I point out the only other car in the small lot, and he drags me by arm.
A few minutes later, we’re winding down a back road full of run down farm houses and other places I’ve never deemed worth my time to travel to. I’m in the passenger seat and the thief, I now know as “Clyde NotMyRealName,” is driving with one hand and holding his gun on me with his other. The sirens were an apparent false alarm as we passed by the funky highway earlier, seeing that the police were just trying to control traffic. I’m not exactly sure what to do because, believe it or not, this is my first hostage situation so I shift in my seat to stare at him. He looks to be somewhere in his forties, with the definable features of scattered scruff along his jaw and a weird looking scar near his temple. He’s not all that bad looking, but really not all that handsome either; why he never considered wearing a mask in the store is beyond me. He doesn’t notice my scrutiny so I stare some more. And I stare. And stare. And–
I seemed to have struck a nerve. This crosses out my idea to begin an award-winning chorus of “The Song That Never Ends,” and gets me thinking that perhaps I should try reasoning with him instead.
“If you take that gun off me and let me go, I’ll stop staring at you.”
Perhaps I should just keep my mouth shut. He gives me a confused side glance,
“How about I take the gun off you and you keep quiet.” Good enough, I think, and I give a nod. He tosses the gun to the backseat.
“It’s not loaded anyway.”
I can feel some of the anxiety immediately evaporate from me, and I take that as a cue to get to know my captor.
“So Clyde, what are you planning on doing with me? I must forewarn you I’ve got a mean roundhouse kick so if you try any funny business–”
“I’m married.” He simply states.
I’m just about to ask another question when he shoves a now cold burger in my lap and tells me to “eat up” so I can “shut up.” The Prude. So I take comfort in the burger, even making a show of licking my fingers and the noisy silver wrapper to dispel any unearthed feelings of attraction towards me. I sneak a look at him and see several veins about the pop in his arms, neck and head. Mission accomplished.
We’re now traveling through some wooded area, with field mice playing a suicidal darting game across the road. Fear is really starting to set in as the evening gets quieter outside and I’m still wondering where the heck we’re going. I decide to voice my concern to Clyde.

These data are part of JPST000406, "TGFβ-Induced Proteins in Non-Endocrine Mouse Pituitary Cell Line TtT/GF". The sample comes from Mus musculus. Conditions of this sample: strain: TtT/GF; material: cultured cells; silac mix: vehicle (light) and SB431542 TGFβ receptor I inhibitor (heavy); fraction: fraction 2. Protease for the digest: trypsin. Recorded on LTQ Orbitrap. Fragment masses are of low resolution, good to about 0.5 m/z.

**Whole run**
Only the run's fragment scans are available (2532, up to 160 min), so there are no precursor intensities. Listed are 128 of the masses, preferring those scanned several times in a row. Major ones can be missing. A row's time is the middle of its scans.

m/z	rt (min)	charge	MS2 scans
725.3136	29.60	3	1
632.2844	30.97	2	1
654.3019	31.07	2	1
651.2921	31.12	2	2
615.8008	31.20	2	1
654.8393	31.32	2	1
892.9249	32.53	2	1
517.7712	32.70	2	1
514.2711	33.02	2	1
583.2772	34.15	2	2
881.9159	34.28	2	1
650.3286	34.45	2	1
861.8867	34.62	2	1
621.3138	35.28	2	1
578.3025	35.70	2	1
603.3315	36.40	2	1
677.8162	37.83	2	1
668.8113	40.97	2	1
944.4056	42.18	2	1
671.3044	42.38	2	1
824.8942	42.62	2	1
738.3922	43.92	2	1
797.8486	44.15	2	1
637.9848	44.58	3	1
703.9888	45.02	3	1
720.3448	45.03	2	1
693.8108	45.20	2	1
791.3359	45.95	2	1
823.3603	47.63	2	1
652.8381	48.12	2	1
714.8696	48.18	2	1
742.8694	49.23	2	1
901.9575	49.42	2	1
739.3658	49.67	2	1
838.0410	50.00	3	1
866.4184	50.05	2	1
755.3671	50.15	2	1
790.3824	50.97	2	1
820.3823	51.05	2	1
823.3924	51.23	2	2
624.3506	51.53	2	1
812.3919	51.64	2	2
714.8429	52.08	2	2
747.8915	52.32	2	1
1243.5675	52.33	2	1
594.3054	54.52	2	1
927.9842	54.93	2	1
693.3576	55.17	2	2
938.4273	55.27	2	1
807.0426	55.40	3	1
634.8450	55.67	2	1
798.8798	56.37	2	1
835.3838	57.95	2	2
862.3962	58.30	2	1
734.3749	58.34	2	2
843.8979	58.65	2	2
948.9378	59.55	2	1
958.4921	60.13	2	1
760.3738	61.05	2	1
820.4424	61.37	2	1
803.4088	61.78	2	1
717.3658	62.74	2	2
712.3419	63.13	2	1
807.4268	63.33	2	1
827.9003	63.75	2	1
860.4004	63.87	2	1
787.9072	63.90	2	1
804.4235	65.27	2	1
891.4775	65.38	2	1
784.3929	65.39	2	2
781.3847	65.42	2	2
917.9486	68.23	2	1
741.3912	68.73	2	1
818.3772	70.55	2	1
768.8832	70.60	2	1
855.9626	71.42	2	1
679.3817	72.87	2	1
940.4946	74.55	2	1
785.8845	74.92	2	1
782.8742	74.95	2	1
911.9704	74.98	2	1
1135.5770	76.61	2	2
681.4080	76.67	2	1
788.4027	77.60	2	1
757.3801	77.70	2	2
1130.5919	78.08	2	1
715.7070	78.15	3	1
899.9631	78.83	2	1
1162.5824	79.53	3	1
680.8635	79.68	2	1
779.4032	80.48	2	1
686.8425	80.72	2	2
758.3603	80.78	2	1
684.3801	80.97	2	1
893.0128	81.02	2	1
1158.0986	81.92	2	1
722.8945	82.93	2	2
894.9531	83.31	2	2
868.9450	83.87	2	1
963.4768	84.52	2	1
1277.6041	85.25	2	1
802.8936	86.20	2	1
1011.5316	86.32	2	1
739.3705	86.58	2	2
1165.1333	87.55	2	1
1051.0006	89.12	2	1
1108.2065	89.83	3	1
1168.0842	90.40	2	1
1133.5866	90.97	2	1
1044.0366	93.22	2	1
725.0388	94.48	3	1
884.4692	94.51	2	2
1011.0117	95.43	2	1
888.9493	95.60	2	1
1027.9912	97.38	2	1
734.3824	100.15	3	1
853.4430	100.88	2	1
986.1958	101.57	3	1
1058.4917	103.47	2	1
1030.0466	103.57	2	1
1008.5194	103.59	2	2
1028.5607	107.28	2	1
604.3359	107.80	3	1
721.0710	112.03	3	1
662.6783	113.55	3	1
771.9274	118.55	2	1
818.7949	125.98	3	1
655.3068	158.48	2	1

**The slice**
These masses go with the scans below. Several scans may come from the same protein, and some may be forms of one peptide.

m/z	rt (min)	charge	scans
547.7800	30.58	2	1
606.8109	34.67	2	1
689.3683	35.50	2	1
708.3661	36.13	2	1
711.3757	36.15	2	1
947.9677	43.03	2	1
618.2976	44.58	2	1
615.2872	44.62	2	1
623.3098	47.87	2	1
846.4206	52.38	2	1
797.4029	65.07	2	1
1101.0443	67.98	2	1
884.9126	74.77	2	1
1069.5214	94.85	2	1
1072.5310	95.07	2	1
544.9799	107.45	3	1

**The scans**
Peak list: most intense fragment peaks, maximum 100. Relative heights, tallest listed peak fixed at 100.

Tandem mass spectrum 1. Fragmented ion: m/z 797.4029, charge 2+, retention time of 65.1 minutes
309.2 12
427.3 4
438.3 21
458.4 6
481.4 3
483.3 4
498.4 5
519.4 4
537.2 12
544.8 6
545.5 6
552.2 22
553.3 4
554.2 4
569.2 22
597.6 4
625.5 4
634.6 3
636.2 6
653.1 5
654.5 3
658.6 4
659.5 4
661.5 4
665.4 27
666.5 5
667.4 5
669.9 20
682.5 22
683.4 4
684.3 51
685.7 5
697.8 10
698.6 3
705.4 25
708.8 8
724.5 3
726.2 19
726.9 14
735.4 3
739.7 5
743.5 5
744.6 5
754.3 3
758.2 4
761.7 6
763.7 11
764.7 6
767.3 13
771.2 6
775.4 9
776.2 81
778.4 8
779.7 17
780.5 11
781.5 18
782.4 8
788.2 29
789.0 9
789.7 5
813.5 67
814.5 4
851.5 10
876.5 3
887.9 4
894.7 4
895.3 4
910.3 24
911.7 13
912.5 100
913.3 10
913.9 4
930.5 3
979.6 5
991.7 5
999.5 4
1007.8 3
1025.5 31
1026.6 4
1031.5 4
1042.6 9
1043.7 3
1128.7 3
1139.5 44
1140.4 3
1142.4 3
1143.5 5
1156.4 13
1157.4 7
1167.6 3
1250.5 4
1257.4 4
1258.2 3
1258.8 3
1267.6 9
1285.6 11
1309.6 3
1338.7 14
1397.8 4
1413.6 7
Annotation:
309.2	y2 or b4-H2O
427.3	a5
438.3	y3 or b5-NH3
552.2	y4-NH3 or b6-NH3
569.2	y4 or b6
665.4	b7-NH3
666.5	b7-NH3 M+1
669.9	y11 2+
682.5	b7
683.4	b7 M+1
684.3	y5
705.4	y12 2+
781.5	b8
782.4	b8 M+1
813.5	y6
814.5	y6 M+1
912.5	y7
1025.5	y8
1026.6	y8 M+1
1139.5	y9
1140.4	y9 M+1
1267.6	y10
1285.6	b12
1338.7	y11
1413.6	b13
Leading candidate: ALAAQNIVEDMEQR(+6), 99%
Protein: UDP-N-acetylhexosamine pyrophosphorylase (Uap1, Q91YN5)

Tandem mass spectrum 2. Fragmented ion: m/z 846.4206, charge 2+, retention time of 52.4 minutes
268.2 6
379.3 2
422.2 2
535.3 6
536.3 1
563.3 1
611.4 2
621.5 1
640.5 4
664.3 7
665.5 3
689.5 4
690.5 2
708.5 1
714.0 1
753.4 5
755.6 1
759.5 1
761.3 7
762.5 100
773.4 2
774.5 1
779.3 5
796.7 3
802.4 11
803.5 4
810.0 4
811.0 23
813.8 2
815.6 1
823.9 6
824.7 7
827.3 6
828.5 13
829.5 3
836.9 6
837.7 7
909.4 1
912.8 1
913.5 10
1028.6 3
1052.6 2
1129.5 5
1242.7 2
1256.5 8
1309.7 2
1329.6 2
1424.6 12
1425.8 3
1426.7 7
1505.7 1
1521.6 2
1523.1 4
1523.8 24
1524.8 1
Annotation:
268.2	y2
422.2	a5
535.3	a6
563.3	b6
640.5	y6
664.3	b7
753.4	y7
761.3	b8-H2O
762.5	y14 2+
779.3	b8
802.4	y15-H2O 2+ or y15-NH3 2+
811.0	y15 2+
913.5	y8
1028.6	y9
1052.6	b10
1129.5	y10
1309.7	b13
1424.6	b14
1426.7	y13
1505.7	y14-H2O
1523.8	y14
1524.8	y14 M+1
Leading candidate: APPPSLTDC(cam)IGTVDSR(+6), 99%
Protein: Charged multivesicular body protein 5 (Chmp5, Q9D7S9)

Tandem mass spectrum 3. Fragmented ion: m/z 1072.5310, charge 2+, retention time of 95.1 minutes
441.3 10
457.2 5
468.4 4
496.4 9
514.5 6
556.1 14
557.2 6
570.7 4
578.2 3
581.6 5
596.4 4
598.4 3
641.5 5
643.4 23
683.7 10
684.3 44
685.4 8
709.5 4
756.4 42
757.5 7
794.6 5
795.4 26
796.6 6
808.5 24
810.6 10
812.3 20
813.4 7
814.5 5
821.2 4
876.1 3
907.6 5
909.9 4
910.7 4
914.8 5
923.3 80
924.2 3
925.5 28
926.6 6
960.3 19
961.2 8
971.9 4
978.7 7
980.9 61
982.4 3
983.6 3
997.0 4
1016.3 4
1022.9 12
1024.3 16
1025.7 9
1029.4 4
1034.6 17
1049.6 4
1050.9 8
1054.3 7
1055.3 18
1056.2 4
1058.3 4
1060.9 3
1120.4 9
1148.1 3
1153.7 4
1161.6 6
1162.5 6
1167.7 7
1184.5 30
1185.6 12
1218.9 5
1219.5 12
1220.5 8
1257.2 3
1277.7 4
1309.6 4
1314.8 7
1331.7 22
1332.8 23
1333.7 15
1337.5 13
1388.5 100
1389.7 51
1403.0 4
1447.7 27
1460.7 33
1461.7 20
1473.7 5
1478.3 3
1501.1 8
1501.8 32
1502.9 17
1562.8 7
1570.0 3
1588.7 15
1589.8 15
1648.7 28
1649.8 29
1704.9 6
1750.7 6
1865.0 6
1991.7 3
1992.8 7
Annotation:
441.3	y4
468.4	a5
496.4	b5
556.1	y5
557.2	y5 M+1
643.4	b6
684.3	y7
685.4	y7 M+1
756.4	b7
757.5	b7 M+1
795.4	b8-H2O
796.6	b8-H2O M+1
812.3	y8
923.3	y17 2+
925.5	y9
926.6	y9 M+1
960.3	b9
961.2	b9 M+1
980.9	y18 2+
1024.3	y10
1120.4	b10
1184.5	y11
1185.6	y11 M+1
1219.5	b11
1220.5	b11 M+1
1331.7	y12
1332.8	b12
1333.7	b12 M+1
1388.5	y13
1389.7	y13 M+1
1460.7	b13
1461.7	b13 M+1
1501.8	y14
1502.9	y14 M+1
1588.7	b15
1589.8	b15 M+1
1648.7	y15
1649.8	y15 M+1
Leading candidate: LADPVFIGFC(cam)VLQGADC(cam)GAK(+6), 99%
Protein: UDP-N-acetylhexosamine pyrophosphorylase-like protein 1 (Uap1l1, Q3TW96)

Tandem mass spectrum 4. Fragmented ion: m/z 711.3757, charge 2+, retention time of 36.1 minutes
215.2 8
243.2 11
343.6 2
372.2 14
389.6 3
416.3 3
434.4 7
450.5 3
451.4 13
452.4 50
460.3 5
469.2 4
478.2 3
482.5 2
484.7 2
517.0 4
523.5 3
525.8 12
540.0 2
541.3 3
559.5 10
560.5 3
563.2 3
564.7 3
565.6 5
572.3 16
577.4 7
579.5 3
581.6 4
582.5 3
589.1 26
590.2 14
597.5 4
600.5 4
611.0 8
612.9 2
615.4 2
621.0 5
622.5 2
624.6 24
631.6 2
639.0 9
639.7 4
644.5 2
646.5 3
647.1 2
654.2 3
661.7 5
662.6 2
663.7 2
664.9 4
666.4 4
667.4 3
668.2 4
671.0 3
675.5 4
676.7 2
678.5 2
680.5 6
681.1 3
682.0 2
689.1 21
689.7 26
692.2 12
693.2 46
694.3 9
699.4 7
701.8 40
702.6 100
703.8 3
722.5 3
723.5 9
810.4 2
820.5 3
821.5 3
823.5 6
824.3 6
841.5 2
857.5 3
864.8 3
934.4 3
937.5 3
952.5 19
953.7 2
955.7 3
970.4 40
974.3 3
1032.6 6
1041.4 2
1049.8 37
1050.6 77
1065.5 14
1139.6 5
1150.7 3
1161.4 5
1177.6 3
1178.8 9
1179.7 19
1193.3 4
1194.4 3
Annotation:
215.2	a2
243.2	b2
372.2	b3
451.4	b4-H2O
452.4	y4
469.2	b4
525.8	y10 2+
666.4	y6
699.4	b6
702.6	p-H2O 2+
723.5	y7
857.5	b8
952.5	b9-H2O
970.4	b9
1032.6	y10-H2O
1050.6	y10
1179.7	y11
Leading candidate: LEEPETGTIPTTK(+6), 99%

“Oh I’m almost done with you. I just needed to get a state between us so I can have more time to escape. Your stop is coming up.” He gives a pursed grin.
I look at him in horror. There’s no way there’s anything civilized anywhere near here, and he knows that. Ten more minutes of cruising and he slows to a stop on the side of the road and orders me to give him my purse. Seeing as how I wasn’t exactly planning on being out of the house too long, I told him, I failed to bring it. He throws a round of curses and tells me to get out before he does something I’ll regret, so I comply and leave. As soon as I close the door, he spins off into the fading light of the day. I did not, however, tell him about the wallet I kept in my back pants pocket so Clyde 0, Me 1. I do, however wish I had my purse because at least I’d have a cell phone. Not to mention I’m out a car. And a GPS. So I walk down the side of the driveway trying to create some sort of safety equilibrium from the dark woods and the empty road. I walk, and walk and walk until suddenly I hear a soft speeding roll behind me. It has to be a car! Knowing that I can be easily missed with my neutral toned clothes, I search for anything on me that may attract attention. I find the aluminum burger wrapper I wadded up and put in my pocket (I don’t like trash in my car,) opened it up and raised it up to try to catch a gleam from the sun. The truck comes up from behind me, and zooms on by. So much for that plan. So I walk on. But hold on… in front I hear a similar roar on the road. It’s the truck! It saw me! It roars in reverse towards me before it stops at my side and I give the driver a wave.
“Hi… um.. sir! I really need a lift, if you don’t mind, to the nearest city? I can pay for gas!”
The latter seemed to seal the deal and he, yes I’m certain it’s a he now, tells me to come on in. It sit in relief as he takes off down the road, and decide not to pull out my wallet until he’s gotten me somewhere safe. I ramble out a bunch of “Thanks you”’s and “You don’t know how much this means to me”’s as he’s giving out his “No problem”’s and “Don’t mention it”’s. After just a couple of minutes I start to see lights on the horizon and I’m even more relieved. He looks at me and smiles, and I look out the side window, but in the reflection I can see he’s still looking at me, up and down.
“It’s been a real pleasure helping you out ma’m, especially when it’s someone so pretty.” He gives a gold flashed grin and puts his thick hand on my leg, and I cringe with realization. There’s a reason mom always said not to talk to strangers.
To Be Continued…
EDIT: Part Three HERE